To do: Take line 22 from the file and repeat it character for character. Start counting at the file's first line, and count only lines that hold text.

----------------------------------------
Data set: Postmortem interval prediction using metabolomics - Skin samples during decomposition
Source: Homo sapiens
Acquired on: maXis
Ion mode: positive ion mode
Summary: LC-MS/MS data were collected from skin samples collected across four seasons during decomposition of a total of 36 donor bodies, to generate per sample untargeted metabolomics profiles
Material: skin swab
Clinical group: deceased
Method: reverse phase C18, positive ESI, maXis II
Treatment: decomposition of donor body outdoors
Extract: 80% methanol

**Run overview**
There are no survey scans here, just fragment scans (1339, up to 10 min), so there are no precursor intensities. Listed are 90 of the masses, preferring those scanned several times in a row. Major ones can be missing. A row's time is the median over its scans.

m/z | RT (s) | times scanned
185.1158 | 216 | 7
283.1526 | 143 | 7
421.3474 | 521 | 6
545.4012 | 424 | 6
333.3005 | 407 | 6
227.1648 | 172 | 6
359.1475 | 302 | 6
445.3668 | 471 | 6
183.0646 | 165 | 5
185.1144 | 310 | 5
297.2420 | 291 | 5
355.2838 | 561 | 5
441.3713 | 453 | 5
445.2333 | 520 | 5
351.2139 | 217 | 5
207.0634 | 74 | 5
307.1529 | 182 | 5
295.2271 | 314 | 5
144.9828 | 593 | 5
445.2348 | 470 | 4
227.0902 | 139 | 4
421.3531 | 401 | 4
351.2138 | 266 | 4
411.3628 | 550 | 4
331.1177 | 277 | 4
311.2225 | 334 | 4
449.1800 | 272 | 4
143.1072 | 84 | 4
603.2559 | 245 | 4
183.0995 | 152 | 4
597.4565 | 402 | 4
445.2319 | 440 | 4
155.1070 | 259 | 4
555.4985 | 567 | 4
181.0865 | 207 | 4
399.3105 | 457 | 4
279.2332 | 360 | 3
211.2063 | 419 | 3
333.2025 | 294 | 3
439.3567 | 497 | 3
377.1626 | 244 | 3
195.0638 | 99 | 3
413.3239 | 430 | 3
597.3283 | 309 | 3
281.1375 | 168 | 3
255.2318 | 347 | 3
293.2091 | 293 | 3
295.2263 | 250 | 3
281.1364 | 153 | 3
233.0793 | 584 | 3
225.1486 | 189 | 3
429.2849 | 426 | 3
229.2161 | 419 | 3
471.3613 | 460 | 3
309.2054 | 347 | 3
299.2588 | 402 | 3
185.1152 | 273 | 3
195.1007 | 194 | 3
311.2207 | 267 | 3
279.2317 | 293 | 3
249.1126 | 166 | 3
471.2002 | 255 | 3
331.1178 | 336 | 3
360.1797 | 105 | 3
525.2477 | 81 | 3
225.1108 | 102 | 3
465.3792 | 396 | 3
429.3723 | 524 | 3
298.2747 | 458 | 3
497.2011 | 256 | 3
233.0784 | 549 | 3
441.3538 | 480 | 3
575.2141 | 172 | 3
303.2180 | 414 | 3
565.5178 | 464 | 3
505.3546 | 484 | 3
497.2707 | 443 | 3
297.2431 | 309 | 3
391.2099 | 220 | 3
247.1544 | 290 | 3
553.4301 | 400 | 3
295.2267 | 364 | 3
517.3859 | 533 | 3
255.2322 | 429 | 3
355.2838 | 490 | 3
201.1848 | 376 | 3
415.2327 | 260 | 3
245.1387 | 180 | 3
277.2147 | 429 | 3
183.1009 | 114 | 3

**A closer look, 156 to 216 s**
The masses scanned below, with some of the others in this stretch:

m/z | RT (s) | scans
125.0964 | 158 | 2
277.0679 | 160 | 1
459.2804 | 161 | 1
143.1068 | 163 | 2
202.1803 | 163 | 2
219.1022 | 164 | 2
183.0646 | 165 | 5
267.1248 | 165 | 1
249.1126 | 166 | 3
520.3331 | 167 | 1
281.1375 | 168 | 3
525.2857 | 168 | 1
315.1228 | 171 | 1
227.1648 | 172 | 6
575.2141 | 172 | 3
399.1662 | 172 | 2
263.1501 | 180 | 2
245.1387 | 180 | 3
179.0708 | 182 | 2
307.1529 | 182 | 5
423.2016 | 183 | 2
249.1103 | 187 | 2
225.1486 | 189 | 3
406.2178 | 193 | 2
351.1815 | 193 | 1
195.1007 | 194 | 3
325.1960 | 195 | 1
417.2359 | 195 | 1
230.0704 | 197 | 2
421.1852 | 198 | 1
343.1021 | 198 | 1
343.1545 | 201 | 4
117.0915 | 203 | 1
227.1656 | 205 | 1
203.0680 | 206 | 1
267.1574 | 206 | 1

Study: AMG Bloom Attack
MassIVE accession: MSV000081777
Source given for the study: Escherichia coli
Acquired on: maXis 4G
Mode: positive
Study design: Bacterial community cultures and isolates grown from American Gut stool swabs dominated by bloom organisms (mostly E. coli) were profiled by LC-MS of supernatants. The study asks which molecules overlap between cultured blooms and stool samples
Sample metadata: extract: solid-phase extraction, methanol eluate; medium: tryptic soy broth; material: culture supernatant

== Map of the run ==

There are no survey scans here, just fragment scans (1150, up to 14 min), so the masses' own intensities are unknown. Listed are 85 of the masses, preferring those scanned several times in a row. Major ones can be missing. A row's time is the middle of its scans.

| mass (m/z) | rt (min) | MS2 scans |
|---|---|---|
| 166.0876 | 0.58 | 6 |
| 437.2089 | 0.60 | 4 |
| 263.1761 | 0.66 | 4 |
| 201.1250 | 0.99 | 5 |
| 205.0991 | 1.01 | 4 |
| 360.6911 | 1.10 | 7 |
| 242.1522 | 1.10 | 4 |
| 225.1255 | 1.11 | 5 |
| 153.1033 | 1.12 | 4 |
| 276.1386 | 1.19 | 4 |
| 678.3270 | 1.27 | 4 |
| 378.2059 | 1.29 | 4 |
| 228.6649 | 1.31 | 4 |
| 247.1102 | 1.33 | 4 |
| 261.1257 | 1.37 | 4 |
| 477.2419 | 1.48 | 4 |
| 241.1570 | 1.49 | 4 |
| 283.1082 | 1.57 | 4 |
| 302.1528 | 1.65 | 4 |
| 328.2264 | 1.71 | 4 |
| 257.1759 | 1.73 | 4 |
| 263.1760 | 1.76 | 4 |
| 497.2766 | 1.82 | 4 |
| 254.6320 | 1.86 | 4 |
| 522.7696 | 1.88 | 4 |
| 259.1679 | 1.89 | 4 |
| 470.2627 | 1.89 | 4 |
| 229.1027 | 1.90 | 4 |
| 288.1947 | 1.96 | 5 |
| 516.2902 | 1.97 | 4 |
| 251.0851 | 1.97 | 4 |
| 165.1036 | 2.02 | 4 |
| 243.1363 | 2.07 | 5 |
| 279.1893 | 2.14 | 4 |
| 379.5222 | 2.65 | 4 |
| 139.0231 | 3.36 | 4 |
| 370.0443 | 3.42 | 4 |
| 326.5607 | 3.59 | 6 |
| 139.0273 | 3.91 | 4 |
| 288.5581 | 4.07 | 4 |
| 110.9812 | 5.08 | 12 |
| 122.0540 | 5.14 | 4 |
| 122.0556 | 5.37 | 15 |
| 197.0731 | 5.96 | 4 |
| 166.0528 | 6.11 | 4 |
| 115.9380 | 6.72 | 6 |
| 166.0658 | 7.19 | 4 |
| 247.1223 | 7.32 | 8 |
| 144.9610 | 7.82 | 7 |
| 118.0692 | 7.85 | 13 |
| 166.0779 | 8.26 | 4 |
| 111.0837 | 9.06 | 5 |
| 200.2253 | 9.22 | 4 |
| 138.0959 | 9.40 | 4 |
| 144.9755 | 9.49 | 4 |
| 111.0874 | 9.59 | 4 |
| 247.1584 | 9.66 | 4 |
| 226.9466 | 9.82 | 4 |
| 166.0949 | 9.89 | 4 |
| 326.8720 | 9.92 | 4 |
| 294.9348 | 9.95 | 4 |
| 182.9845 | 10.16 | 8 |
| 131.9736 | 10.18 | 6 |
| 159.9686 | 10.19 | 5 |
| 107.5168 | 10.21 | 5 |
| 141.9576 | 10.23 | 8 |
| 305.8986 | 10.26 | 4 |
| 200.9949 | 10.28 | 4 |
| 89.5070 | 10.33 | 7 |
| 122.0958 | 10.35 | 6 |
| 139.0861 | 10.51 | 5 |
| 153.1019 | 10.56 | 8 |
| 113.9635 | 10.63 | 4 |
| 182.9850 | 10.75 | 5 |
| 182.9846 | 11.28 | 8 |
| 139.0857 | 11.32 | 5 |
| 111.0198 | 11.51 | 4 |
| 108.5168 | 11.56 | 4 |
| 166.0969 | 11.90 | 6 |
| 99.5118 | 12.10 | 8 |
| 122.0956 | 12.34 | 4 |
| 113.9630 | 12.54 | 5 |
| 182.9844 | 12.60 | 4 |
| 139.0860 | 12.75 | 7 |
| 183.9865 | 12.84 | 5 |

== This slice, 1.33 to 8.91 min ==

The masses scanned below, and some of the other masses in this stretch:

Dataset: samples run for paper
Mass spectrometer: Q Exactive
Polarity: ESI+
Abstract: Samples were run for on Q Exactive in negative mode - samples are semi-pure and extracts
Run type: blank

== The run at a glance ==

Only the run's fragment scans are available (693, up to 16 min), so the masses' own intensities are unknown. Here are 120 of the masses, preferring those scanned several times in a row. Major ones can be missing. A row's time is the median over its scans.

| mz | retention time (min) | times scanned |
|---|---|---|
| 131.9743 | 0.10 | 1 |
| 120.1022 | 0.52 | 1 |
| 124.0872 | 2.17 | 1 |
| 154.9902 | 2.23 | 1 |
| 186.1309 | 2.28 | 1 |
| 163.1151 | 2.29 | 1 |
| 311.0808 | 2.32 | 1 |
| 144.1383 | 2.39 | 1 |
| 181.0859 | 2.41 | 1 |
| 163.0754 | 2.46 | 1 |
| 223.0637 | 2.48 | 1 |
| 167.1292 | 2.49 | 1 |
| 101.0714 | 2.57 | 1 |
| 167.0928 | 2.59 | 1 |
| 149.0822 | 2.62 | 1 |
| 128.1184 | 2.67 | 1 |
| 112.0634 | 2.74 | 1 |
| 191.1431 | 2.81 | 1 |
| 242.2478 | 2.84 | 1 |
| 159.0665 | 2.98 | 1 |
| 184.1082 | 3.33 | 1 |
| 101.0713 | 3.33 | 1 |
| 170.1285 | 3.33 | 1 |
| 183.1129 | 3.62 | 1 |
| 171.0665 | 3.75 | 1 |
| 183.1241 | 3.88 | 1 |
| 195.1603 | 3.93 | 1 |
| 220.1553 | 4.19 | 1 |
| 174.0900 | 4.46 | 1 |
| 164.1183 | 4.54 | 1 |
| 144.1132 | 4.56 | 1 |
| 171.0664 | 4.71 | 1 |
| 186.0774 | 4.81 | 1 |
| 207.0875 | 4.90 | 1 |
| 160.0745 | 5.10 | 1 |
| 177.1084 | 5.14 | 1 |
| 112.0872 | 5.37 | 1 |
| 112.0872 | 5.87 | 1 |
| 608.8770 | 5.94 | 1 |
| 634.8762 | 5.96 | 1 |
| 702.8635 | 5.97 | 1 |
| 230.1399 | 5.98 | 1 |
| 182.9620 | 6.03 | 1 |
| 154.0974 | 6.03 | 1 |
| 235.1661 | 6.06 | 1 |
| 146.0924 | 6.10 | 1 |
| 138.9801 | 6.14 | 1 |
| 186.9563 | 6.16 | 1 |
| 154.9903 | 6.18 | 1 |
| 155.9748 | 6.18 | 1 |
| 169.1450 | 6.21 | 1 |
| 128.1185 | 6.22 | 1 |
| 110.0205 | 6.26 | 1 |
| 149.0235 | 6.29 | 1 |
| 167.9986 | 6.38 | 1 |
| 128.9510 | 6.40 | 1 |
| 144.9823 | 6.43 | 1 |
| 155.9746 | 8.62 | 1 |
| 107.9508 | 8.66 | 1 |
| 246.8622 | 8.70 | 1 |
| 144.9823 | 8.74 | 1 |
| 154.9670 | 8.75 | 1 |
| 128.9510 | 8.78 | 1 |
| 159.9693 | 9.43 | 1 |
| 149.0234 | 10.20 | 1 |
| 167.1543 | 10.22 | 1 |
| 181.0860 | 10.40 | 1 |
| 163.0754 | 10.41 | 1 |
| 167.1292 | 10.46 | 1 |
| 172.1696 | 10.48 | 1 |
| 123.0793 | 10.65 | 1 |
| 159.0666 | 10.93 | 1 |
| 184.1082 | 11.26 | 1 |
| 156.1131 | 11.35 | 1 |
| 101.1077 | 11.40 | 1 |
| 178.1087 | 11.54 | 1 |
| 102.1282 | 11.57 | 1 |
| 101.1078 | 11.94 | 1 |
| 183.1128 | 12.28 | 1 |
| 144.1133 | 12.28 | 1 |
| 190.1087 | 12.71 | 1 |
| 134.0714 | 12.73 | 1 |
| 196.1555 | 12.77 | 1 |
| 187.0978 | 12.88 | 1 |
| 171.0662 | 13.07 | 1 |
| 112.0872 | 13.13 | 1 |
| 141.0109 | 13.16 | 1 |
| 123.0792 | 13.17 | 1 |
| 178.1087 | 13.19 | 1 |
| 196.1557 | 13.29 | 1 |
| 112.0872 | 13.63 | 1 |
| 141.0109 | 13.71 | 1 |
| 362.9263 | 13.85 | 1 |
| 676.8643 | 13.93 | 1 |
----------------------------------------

183.0646 | 165 | 5